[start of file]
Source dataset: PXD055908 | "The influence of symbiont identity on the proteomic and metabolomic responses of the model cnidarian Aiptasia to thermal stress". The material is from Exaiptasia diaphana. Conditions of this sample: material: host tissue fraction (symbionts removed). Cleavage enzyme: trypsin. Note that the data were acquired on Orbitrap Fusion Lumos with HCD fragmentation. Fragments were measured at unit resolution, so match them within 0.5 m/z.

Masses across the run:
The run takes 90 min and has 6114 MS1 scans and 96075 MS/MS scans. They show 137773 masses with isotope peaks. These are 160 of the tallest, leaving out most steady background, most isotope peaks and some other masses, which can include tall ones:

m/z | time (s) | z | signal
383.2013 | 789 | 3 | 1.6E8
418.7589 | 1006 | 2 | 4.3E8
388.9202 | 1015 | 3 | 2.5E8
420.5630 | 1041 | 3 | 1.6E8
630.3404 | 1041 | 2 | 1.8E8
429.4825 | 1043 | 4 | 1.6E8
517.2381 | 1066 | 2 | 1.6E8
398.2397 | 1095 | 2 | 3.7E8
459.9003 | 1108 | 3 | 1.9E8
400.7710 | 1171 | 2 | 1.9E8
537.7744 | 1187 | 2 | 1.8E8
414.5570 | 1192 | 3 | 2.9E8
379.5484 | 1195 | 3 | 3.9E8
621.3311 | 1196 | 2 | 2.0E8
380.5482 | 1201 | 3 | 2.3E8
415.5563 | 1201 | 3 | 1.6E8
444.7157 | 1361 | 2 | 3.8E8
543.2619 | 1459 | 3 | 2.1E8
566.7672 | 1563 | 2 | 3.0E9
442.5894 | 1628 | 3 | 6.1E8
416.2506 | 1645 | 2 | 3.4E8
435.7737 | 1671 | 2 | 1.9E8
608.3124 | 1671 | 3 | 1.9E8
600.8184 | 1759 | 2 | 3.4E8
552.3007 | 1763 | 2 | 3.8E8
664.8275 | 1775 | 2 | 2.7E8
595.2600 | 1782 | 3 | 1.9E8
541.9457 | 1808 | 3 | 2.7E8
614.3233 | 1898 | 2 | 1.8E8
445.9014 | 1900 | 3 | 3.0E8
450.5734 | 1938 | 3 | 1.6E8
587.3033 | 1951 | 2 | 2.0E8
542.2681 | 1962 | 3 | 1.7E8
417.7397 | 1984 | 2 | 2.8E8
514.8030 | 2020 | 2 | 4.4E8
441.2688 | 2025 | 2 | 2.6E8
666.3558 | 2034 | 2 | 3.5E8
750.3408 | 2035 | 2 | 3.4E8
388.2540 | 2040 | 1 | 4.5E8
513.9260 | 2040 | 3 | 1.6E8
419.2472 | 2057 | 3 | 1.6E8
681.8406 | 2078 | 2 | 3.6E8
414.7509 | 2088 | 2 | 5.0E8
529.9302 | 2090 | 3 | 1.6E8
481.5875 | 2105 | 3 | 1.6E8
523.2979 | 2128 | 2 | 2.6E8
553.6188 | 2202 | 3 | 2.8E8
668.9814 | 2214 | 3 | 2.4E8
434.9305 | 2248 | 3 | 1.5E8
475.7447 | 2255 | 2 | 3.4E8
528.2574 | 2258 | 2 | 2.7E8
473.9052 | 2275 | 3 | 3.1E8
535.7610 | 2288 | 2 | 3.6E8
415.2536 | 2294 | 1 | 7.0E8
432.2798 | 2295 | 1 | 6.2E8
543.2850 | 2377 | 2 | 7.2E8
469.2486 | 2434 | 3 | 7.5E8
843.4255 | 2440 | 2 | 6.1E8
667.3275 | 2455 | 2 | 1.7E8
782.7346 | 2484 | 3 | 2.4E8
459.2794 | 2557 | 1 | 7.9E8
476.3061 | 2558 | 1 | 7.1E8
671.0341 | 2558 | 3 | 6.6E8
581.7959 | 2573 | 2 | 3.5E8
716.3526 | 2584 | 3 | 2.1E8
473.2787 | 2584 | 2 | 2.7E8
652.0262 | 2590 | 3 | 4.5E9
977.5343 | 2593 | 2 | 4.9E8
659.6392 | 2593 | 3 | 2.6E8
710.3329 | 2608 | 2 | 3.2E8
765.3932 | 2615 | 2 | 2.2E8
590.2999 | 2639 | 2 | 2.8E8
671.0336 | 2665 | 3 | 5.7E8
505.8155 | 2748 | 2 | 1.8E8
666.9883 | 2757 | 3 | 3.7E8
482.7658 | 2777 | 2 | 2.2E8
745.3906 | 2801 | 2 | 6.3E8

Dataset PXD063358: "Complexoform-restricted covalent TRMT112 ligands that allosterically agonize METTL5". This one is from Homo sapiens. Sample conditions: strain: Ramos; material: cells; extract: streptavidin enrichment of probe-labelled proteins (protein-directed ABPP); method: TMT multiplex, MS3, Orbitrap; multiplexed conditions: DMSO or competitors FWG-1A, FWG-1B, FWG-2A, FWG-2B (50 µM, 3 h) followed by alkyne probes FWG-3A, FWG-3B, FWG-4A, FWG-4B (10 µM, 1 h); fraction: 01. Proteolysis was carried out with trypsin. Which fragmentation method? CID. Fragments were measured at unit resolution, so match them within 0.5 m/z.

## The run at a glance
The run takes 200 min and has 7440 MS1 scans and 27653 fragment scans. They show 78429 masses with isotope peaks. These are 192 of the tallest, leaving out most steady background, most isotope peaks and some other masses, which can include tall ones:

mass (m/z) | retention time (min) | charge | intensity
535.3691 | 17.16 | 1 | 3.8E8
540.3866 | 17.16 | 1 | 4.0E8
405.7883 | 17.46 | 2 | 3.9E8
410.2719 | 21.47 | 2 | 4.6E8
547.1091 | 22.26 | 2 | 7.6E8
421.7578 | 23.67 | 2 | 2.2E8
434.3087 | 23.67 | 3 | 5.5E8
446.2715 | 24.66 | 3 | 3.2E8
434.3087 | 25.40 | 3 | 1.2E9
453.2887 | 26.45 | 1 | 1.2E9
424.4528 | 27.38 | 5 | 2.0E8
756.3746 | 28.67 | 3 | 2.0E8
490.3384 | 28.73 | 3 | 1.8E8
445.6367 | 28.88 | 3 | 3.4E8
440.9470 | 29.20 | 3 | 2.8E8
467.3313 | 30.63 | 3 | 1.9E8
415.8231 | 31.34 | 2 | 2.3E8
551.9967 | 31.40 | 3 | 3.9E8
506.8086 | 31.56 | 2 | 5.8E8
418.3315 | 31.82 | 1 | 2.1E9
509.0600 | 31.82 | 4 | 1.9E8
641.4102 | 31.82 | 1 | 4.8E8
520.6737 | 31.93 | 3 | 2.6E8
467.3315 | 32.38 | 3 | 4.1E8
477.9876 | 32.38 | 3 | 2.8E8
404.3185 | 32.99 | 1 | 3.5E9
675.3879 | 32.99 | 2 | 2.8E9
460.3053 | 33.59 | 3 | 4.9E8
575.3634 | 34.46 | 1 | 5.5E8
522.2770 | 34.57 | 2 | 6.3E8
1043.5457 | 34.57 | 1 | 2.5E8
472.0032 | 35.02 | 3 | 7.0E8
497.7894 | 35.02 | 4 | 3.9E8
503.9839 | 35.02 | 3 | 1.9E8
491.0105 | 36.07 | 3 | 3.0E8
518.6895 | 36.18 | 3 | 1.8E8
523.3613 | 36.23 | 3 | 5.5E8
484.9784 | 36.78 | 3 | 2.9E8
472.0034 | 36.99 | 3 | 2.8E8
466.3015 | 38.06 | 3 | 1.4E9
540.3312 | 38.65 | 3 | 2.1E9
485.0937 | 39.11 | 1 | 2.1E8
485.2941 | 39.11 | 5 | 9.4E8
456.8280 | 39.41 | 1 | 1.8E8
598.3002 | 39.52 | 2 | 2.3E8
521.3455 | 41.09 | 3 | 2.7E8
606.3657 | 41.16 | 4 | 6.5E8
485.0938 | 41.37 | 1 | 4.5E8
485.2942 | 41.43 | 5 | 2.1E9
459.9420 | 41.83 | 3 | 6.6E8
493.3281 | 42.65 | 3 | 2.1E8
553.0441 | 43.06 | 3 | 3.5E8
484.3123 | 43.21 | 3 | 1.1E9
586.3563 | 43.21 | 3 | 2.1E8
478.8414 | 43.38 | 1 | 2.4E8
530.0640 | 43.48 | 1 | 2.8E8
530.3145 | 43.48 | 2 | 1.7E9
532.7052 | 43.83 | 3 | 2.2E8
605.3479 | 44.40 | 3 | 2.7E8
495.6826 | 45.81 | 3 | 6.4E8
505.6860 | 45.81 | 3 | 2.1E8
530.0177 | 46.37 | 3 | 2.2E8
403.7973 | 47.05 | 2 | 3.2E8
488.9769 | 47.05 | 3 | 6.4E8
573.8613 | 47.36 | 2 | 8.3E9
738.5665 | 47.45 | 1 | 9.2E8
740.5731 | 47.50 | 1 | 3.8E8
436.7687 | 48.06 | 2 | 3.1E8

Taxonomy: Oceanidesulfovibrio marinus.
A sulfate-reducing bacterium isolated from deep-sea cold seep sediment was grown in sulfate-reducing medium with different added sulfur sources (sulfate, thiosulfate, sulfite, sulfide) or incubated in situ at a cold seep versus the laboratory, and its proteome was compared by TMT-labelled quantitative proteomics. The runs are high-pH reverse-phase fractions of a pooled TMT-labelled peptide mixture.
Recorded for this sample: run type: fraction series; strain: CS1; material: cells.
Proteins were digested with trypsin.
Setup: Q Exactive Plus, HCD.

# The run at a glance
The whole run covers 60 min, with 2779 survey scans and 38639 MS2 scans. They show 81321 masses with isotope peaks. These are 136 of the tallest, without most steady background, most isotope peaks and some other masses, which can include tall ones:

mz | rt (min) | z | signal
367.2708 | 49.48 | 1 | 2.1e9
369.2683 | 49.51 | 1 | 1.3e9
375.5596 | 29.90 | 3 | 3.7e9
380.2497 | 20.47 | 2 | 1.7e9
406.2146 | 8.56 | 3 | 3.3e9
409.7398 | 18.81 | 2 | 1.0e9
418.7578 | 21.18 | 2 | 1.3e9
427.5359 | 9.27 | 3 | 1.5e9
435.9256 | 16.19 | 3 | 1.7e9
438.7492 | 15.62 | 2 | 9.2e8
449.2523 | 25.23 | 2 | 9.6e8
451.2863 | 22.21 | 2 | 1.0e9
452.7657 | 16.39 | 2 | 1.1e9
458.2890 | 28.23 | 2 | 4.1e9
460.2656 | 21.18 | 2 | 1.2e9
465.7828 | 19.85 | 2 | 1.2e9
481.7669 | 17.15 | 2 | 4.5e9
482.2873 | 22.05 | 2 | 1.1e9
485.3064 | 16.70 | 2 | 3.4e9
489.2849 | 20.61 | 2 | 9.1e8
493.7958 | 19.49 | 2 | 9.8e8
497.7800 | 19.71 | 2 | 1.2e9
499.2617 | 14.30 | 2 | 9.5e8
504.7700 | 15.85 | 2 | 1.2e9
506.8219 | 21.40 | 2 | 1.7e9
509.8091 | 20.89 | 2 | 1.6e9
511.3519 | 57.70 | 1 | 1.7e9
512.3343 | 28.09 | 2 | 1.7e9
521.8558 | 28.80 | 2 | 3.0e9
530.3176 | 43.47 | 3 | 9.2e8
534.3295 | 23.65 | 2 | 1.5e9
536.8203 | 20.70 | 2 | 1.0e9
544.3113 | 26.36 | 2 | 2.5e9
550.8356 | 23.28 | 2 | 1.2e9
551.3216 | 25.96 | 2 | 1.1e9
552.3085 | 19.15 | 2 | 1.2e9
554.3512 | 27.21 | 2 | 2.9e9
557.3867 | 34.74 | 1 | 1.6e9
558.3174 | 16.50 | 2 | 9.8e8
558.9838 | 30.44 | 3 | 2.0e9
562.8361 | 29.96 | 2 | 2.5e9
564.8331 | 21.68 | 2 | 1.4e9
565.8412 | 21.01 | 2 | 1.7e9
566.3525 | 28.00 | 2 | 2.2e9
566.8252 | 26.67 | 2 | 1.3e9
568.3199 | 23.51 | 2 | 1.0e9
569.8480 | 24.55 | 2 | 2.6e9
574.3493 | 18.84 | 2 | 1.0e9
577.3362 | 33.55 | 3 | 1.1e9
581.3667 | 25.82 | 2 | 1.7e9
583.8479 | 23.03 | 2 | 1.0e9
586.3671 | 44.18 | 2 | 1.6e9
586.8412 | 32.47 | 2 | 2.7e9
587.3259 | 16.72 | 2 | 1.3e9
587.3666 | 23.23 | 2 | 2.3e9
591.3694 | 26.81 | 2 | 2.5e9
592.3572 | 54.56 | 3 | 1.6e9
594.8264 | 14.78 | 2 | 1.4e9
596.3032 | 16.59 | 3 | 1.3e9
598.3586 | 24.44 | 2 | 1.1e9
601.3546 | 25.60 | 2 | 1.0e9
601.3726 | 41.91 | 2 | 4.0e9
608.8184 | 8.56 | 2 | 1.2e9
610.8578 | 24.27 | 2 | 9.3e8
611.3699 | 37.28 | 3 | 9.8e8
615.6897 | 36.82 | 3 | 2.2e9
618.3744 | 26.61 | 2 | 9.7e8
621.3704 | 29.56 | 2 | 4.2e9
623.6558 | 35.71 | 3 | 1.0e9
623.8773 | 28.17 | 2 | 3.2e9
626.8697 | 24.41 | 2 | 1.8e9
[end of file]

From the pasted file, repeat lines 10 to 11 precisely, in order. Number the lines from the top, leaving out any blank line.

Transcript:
429.4825 | 1043 | 4 | 1.6E8
517.2381 | 1066 | 2 | 1.6E8